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A rapid test for avian influenza detects swine influenza virus
  1. G. M. Nava, DVM, MS, PhD1,
  2. R. Merino, DVM, MS, PhD2,
  3. R. Jarquin, BS MS, PhD3,
  4. N. Ledesma, DVM, MS, PhD2,
  5. I. Sanchez-Betancourt, DVM, MS, PhD2,
  6. E. Lucio, DVM, MBA4,
  7. E. Martinez, DVM2 and
  8. M. Escorcia, DVM, MS2
  1. 1Facultad de Quimica, Universidad Autonoma de Queretaro, Queretaro, Mexico
  2. 2Facultad de Medicina Veterinaria y Zootecnia, Universidad Nacional Autonoma de México, Mexico, DF, Mexico
  3. 3Department of Food Science and Technology, University of Tennessee, Knoxville, TN, USA
  4. 4Investigación Aplicada, Tehuacan, Puebla, Mexico;
  1. E-mail for correspondence: magdaescorcia{at}yahoo.com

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The A (H1N1) pdm09 influenza pandemic and, most recently, the A (H3N2) variant outbreak in several areas of the USA are examples of swine influenza viruses infecting humans. These cases highlight the need for reliable and rapid diagnostic tests to elucidate the epidemiology and evolution of swine influenza viruses (Smith and others 2009, Centers for Disease Control and Prevention 2012a, b, c). Currently, there are numerous commercial kits based on rapid-immunomigration techniques available for a fast detection of avian influenza viruses (Chen and others 2010). These rapid-immunomigration kits use specific antibodies against nucleoprotein (NP) of type A influenza viruses. Because the NP proteins are highly conserved between influenza viruses (Shu and others 1993, Li and others 2009), it is of relevance to assess if rapid-immunomigration kits designed for avian influenza are effective to detect influenza viruses in swine populations. Thus, the main goal of the present study was to evaluate the sensitivity and specificity of a commercial kit intended for avian samples, for samples obtained from backyard and commercial farm pigs.

All procedures in this study were performed following the Good Laboratory Practices and its recommended biosecurity guidelines (Centers for Disease Control and Prevention 2012a, b, c). Handling and sampling of animals were performed as indicated in the Mexican Official Regulation 062-ZOO-1999, which outlines technical specifications for the reproduction, care and use of laboratory animals (FMVZ 2012).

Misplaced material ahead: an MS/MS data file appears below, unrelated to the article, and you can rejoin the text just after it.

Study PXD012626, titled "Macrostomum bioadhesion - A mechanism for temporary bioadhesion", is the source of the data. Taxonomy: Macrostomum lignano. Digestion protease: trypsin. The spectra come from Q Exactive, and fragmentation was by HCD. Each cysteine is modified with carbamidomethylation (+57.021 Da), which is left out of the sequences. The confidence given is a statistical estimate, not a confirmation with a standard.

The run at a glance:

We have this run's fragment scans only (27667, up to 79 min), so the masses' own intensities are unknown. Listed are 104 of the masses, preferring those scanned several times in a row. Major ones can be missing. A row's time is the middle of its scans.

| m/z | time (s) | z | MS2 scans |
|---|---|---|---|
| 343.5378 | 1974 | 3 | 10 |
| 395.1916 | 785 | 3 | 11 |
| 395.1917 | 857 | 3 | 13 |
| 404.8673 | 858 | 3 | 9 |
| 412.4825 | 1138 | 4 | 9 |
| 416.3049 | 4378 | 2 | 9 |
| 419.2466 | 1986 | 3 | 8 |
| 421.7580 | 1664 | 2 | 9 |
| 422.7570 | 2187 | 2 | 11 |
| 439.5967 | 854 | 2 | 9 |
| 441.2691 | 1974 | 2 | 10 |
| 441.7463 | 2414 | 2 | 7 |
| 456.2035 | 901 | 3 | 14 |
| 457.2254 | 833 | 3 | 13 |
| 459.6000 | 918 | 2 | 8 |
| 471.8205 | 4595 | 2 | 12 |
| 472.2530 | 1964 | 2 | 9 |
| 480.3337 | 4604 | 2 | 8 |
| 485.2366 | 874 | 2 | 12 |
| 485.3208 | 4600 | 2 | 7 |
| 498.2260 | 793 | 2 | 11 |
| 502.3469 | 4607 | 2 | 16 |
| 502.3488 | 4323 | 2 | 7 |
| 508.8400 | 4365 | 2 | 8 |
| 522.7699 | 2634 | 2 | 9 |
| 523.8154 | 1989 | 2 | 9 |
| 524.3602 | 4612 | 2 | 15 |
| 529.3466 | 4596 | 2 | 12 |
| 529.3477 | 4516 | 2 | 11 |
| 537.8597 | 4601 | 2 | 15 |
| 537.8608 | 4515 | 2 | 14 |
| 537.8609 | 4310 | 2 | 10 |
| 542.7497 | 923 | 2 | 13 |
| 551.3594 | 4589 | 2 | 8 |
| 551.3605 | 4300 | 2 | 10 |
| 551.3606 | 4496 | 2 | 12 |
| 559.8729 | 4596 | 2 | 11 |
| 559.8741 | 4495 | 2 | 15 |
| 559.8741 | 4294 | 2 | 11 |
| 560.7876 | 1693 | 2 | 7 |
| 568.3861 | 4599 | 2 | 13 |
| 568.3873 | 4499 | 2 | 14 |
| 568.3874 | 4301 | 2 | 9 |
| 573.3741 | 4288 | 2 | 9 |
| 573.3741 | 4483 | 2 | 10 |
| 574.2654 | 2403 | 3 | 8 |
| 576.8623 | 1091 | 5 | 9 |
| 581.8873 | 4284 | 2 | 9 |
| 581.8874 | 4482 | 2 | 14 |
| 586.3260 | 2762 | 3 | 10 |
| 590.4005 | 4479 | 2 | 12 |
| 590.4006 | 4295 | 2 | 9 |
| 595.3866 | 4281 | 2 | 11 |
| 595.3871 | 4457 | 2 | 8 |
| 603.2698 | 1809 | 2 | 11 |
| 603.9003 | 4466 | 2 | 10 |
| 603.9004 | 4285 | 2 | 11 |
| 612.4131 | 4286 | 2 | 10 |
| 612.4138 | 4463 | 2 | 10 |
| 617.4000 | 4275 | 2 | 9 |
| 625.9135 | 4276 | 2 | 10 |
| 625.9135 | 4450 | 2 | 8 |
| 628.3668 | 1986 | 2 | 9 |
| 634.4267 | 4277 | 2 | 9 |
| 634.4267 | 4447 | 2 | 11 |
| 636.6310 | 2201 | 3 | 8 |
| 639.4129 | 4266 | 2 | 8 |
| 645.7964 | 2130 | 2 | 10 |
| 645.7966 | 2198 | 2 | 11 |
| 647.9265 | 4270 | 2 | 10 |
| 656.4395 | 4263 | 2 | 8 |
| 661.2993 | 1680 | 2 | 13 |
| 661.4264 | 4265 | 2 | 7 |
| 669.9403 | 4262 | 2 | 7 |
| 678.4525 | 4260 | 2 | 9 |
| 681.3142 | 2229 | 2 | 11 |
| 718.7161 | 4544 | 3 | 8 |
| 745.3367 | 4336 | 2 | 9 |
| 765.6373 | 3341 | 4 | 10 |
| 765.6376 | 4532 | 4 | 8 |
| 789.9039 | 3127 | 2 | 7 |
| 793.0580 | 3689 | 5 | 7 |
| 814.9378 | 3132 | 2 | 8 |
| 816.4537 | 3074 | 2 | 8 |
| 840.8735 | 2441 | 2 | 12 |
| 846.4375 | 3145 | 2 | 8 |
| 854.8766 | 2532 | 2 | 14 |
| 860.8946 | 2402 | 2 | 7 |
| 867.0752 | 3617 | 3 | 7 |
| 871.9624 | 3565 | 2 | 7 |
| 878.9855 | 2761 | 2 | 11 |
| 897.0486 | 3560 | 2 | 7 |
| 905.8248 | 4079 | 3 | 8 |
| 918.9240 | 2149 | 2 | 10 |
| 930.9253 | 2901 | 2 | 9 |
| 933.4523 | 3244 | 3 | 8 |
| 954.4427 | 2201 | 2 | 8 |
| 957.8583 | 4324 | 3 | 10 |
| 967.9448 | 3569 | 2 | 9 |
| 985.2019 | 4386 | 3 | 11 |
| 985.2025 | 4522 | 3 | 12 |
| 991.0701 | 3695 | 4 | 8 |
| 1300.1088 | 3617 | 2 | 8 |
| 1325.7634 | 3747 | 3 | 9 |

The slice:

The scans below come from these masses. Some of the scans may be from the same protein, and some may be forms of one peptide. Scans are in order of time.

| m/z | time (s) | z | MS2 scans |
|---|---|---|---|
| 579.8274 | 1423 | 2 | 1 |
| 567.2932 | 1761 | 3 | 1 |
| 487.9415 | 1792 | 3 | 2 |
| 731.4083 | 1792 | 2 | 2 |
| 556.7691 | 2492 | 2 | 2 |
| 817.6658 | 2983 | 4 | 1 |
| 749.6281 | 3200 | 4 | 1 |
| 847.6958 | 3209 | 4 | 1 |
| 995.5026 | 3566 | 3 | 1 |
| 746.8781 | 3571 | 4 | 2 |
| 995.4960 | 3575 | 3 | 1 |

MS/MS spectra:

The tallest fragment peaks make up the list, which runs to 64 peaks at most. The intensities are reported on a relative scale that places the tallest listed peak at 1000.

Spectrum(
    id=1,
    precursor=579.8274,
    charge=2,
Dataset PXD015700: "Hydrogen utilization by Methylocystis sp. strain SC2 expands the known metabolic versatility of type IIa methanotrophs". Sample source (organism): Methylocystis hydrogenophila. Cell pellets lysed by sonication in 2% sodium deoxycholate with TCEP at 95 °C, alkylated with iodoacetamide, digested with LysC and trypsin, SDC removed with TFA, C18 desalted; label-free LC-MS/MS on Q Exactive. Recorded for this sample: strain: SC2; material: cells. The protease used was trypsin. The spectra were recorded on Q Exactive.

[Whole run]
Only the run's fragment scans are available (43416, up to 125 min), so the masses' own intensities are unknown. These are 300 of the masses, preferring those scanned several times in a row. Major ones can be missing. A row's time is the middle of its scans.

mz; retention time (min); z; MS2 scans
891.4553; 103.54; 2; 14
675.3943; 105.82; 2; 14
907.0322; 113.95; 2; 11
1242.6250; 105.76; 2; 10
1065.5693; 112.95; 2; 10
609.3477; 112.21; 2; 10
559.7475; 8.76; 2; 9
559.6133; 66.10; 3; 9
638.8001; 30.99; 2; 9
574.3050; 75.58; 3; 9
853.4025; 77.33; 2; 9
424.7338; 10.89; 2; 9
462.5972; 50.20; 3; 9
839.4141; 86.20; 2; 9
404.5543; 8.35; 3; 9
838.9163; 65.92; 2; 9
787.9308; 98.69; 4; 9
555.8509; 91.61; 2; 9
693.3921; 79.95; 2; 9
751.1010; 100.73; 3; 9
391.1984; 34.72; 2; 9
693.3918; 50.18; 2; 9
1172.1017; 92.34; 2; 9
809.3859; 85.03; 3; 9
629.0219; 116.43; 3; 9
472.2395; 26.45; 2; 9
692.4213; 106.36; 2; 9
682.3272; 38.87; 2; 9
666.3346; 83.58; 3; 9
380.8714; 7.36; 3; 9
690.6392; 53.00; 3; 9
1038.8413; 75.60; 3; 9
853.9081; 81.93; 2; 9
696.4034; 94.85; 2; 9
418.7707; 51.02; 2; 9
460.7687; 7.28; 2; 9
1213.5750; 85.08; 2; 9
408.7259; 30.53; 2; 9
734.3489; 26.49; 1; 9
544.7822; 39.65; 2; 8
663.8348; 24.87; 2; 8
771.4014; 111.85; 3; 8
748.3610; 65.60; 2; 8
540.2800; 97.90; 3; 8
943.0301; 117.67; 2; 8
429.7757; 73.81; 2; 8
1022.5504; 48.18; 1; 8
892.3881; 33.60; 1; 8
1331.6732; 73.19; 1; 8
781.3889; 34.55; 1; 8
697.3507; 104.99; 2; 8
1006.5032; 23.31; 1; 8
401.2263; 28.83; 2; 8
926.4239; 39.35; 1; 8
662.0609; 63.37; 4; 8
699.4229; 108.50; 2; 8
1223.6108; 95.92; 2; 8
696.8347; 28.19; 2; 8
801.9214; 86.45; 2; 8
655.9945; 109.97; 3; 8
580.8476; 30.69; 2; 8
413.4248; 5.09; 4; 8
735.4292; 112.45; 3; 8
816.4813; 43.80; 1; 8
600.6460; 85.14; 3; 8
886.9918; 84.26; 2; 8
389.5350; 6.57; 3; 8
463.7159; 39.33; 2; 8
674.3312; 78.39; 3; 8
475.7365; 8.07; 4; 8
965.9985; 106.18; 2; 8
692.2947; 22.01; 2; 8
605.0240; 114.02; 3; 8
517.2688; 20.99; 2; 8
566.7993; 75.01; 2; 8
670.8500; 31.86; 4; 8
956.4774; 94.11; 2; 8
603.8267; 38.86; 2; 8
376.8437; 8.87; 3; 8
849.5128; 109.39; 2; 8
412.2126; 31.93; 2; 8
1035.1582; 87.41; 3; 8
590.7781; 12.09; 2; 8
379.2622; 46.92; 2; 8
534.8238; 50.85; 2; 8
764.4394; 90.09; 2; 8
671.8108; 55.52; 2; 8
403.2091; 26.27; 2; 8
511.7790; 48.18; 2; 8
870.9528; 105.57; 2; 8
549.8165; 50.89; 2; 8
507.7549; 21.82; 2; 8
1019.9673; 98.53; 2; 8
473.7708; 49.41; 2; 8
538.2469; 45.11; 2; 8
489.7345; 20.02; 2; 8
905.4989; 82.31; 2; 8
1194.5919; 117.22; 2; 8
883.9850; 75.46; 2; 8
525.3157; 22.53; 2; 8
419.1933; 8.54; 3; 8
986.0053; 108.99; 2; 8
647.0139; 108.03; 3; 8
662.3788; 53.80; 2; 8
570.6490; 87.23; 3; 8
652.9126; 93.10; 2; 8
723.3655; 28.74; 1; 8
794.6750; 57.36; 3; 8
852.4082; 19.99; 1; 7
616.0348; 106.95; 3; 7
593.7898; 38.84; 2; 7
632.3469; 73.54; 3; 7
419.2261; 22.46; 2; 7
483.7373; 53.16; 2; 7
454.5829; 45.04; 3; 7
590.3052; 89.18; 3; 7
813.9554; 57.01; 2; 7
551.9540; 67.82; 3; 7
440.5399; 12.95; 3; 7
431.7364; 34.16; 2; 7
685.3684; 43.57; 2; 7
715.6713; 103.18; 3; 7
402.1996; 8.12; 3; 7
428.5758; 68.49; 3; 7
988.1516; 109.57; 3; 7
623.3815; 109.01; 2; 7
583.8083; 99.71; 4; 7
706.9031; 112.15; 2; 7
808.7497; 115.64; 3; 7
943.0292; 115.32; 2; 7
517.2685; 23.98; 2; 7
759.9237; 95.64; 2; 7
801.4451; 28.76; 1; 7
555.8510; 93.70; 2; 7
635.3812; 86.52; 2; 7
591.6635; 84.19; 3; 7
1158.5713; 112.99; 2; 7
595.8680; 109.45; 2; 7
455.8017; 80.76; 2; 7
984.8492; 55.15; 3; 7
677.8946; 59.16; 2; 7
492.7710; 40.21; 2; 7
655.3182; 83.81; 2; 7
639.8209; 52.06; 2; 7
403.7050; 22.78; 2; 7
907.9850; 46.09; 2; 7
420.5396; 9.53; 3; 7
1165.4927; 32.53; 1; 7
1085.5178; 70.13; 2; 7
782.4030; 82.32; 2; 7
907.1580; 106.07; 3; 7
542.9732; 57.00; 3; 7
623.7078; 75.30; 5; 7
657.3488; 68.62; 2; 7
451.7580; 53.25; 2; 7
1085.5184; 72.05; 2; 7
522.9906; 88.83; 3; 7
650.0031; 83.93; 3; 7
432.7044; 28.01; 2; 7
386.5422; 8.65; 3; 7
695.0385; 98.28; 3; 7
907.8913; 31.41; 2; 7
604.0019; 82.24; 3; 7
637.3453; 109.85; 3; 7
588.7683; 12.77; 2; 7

For the present study, we collected 48 nasal swabs from backyard pigs without clinical signs of respiratory disease from six different locations in a municipality, and 1513 nasal swabs from pigs with varying degrees of respiratory clinical signs from 17 commercial farms. Swabs from commercial farms were pooled for pigs of comparable age and housed in the same pen. This sample pooling generated a total of 226 samples. Samples were collected as recommended by the Manual of Diagnostic Tests and Vaccines for Terrestrial Animals 2012, and were kept frozen at −70°C until further processing (OIE 2012). Two reference antigens were used as positive controls, A/swine/New Jersey/11/76 (H1N1), GenBank accession number K00992; and A/swine/Minnesota/9088-2/98 (H3N2), GenBank accession number AF153234. These viruses were kept as stock at −70°C, in chicken-embryo allantoic fluid (H1N1) or Madin-Darby Canine Kidney (MDCK) cell-line (H3N2). Presence of influenza viruses in swab samples was evaluated by rapid-immunomigration test using a commercial-kit (Flu Detect, Synbiotics Corporation; California, USA) following the manufacturer's instructions. Detection of influenza virus was also performed by virus isolation (VI) and haemagglutination (HA) assays (OIE 2012). Samples positive in rapid-immunomigration and VI-HA assays were then tested by reverse transcription-PCR (RT-PCR). Viral RNA was extracted with the QIAamp Viral RNA mini kit (Qiagen, California, USA) as recommended by the manufacturer. RNA was amplified using primers targeting haemagglutinin genes H1 and H3 (H1-forward: 5′-GGGCAGTCAGGATATGACAGCT-3′ and H1-reverse: 5′-ATTGCCCCCAGGGAGACCAACA-3′, generating an amplicon of 528 bp; and H3-forward: 5′-TATGCCTGGTTTTCGCTCAA-3′ and H3-reverse: 5′-TTCGGGATTACAGTTTGTTG-3, producing an amplicon of 698 bp). Both primers-pairs were validated using negative (blue-eye disease virus) and positive controls (reference avian-influenza viruses). The RT-PCR reaction was carried out with the Super Script One Step RT-PCR with Platinum Taq kit (Invitrogen, California, USA) using a Perkin Elmer Cetus-480 thermocycler. The cycling protocol was as follows: 1 cycle 50°C (30 minutes), 94°C (2 minutes), 45 cycles of 94°C (15 seconds), 54.5°C (1 minutes), 72°C (1.45 minutes), followed by one cycle of 72°C (10 minutes). Specificity of the PCR assay was confirmed by visualising single bands corresponding to DNA fragments of the expected size via ethidium bromide/agarose gel electrophoresis, and by Sanger sequencing of the PCR products.